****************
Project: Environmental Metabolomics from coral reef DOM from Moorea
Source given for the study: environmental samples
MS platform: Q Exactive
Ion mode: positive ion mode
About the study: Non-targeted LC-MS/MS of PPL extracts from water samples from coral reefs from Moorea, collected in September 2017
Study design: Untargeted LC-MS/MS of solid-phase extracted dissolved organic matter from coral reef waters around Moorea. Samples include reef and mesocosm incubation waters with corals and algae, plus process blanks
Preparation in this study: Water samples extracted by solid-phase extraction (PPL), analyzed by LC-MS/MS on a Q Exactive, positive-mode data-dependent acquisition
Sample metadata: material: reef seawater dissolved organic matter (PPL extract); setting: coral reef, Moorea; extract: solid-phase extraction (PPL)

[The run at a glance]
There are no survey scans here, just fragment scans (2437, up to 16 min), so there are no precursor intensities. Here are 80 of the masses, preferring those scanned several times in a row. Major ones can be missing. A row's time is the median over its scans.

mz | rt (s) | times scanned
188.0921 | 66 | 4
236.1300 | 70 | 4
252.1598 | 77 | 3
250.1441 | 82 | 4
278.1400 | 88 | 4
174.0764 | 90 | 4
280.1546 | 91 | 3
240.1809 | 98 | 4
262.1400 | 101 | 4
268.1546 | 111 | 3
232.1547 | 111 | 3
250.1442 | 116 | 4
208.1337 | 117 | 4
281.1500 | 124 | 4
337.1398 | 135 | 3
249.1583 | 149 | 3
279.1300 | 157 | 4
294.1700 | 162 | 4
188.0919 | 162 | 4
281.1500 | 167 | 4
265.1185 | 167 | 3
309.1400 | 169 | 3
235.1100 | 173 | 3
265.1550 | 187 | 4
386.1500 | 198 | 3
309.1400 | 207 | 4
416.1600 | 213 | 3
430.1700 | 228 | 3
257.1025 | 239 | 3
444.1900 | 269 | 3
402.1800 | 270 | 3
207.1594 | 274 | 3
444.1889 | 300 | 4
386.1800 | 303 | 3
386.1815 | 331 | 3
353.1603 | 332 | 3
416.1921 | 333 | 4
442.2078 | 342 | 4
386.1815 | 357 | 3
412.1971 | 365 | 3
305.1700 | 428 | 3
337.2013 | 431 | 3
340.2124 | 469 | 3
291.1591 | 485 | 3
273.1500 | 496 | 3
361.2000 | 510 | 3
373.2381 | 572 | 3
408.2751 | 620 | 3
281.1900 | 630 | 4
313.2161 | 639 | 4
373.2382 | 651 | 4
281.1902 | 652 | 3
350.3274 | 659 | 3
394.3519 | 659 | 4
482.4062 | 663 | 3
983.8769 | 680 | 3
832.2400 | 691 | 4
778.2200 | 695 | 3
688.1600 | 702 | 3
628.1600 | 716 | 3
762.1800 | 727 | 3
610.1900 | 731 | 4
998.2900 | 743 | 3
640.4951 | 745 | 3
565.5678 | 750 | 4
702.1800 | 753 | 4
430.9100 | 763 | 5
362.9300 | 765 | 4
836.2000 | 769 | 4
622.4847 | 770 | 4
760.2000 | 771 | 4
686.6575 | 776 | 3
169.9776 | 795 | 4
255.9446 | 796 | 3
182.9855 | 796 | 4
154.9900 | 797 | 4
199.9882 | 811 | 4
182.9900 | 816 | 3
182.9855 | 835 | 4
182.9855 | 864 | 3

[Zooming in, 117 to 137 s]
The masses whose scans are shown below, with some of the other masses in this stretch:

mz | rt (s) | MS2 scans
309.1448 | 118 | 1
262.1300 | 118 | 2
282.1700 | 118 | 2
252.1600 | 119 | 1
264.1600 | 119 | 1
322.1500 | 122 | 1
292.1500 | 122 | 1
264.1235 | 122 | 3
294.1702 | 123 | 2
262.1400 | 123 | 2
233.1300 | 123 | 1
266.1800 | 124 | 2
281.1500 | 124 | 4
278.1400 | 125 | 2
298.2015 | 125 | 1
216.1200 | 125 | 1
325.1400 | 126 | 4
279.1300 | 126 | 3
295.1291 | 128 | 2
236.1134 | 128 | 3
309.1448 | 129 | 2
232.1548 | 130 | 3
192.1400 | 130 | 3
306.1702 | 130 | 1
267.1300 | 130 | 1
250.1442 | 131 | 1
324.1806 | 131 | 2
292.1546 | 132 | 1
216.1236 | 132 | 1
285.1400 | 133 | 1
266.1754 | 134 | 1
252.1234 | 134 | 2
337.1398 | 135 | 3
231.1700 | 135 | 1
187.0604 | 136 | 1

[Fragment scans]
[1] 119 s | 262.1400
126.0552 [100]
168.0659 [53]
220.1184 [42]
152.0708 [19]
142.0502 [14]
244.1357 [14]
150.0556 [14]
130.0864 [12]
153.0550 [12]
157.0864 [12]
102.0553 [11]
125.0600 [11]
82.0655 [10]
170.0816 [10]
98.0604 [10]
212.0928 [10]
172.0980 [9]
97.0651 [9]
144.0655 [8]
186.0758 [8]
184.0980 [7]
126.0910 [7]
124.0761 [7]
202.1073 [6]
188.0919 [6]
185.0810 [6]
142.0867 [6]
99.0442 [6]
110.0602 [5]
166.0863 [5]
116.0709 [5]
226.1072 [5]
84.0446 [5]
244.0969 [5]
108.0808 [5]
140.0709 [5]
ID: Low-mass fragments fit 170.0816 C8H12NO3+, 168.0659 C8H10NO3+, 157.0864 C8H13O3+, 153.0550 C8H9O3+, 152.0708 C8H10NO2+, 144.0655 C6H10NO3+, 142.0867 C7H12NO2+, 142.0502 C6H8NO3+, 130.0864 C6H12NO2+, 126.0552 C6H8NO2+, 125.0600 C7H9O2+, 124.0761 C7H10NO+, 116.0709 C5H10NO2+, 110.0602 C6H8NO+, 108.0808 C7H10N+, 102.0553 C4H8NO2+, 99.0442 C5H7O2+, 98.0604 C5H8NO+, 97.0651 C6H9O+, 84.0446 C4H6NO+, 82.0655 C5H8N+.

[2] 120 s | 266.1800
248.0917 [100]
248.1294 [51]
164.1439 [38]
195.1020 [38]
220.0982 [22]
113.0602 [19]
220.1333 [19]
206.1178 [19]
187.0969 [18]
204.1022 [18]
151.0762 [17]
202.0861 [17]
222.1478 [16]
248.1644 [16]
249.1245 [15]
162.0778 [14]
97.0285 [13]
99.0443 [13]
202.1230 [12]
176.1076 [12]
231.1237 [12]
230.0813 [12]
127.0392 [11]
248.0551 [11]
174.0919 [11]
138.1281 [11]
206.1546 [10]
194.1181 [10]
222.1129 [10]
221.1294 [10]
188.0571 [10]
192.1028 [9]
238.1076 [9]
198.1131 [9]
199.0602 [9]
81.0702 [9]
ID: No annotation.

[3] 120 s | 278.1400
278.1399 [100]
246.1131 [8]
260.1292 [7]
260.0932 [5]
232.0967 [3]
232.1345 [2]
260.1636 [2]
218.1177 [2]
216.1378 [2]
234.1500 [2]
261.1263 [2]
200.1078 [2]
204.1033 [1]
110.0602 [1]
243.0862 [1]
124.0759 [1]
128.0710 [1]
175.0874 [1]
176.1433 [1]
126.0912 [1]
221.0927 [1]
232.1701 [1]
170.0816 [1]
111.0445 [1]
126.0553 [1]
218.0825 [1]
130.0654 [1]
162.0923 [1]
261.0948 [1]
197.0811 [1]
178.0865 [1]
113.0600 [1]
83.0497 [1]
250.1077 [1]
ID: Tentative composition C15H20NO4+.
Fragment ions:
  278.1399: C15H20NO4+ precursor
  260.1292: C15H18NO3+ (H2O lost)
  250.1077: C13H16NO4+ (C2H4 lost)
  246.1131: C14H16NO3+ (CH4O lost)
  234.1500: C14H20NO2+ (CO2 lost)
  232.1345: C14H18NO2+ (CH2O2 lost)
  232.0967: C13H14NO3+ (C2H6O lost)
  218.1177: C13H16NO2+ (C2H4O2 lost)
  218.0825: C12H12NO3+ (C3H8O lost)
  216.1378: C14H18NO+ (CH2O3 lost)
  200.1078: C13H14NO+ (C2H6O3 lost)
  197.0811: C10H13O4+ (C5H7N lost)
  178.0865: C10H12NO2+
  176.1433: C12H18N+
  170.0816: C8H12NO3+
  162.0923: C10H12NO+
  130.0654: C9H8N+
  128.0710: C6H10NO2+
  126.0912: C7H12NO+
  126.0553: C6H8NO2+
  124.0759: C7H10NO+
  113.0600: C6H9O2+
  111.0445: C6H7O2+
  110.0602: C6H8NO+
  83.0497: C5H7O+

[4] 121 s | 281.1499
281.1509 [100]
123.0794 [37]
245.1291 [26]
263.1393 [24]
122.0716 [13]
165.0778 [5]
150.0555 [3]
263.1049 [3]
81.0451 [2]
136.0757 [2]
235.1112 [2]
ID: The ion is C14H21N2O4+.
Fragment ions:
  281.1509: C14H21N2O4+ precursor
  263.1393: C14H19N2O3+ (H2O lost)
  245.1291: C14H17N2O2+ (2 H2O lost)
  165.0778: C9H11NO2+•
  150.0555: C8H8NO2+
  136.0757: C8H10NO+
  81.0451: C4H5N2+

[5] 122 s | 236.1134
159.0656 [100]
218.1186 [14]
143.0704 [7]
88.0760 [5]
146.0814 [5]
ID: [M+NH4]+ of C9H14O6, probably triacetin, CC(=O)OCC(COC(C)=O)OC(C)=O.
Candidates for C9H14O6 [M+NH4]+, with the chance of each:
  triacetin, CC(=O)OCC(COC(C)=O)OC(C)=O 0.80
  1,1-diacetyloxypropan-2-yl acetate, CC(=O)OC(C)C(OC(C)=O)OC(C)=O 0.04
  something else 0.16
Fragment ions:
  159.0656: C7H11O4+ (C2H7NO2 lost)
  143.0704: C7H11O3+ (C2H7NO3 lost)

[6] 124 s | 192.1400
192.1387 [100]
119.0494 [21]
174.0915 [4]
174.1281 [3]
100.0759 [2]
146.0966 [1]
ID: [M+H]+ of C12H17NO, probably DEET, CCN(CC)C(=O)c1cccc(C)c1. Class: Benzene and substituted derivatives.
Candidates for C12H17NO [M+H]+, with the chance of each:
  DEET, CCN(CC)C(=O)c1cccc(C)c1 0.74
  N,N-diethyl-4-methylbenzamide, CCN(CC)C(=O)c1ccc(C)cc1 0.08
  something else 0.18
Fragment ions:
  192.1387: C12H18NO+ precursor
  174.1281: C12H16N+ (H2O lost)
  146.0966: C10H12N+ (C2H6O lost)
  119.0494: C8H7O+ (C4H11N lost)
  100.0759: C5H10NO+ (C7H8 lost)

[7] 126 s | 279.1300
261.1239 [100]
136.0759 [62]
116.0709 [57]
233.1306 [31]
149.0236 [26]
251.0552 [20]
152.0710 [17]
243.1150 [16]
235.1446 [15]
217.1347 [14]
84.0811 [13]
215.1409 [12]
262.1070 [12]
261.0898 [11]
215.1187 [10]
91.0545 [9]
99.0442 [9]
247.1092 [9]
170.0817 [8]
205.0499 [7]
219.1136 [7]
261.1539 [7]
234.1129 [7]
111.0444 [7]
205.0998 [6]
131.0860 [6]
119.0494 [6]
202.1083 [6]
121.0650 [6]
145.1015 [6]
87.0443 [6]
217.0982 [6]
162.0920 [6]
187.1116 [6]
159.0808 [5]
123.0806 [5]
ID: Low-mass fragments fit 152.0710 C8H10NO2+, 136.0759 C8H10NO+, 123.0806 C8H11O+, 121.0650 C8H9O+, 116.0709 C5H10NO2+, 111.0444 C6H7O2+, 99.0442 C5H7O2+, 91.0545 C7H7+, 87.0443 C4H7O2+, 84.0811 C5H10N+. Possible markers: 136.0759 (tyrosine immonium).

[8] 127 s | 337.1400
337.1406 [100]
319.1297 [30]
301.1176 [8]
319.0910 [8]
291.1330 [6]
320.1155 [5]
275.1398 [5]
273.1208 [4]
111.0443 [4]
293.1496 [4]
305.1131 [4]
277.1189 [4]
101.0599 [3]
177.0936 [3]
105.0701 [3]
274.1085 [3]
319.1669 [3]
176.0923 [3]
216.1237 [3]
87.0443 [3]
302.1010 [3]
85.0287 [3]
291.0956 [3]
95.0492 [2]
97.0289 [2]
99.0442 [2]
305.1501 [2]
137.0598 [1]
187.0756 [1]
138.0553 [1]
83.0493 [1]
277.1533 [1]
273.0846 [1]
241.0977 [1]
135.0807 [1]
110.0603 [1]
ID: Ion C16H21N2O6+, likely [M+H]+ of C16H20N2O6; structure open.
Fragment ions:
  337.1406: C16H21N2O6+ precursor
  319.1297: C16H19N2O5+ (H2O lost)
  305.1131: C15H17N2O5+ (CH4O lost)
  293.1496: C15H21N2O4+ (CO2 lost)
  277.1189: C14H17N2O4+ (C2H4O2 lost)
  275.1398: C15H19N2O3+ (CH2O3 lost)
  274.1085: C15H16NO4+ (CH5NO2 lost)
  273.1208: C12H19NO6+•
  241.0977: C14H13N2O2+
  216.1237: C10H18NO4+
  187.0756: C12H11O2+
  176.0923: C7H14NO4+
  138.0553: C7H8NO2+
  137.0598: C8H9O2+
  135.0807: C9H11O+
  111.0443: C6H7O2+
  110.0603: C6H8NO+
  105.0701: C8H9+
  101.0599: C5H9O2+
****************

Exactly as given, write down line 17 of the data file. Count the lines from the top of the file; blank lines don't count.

174.0764 | 90 | 4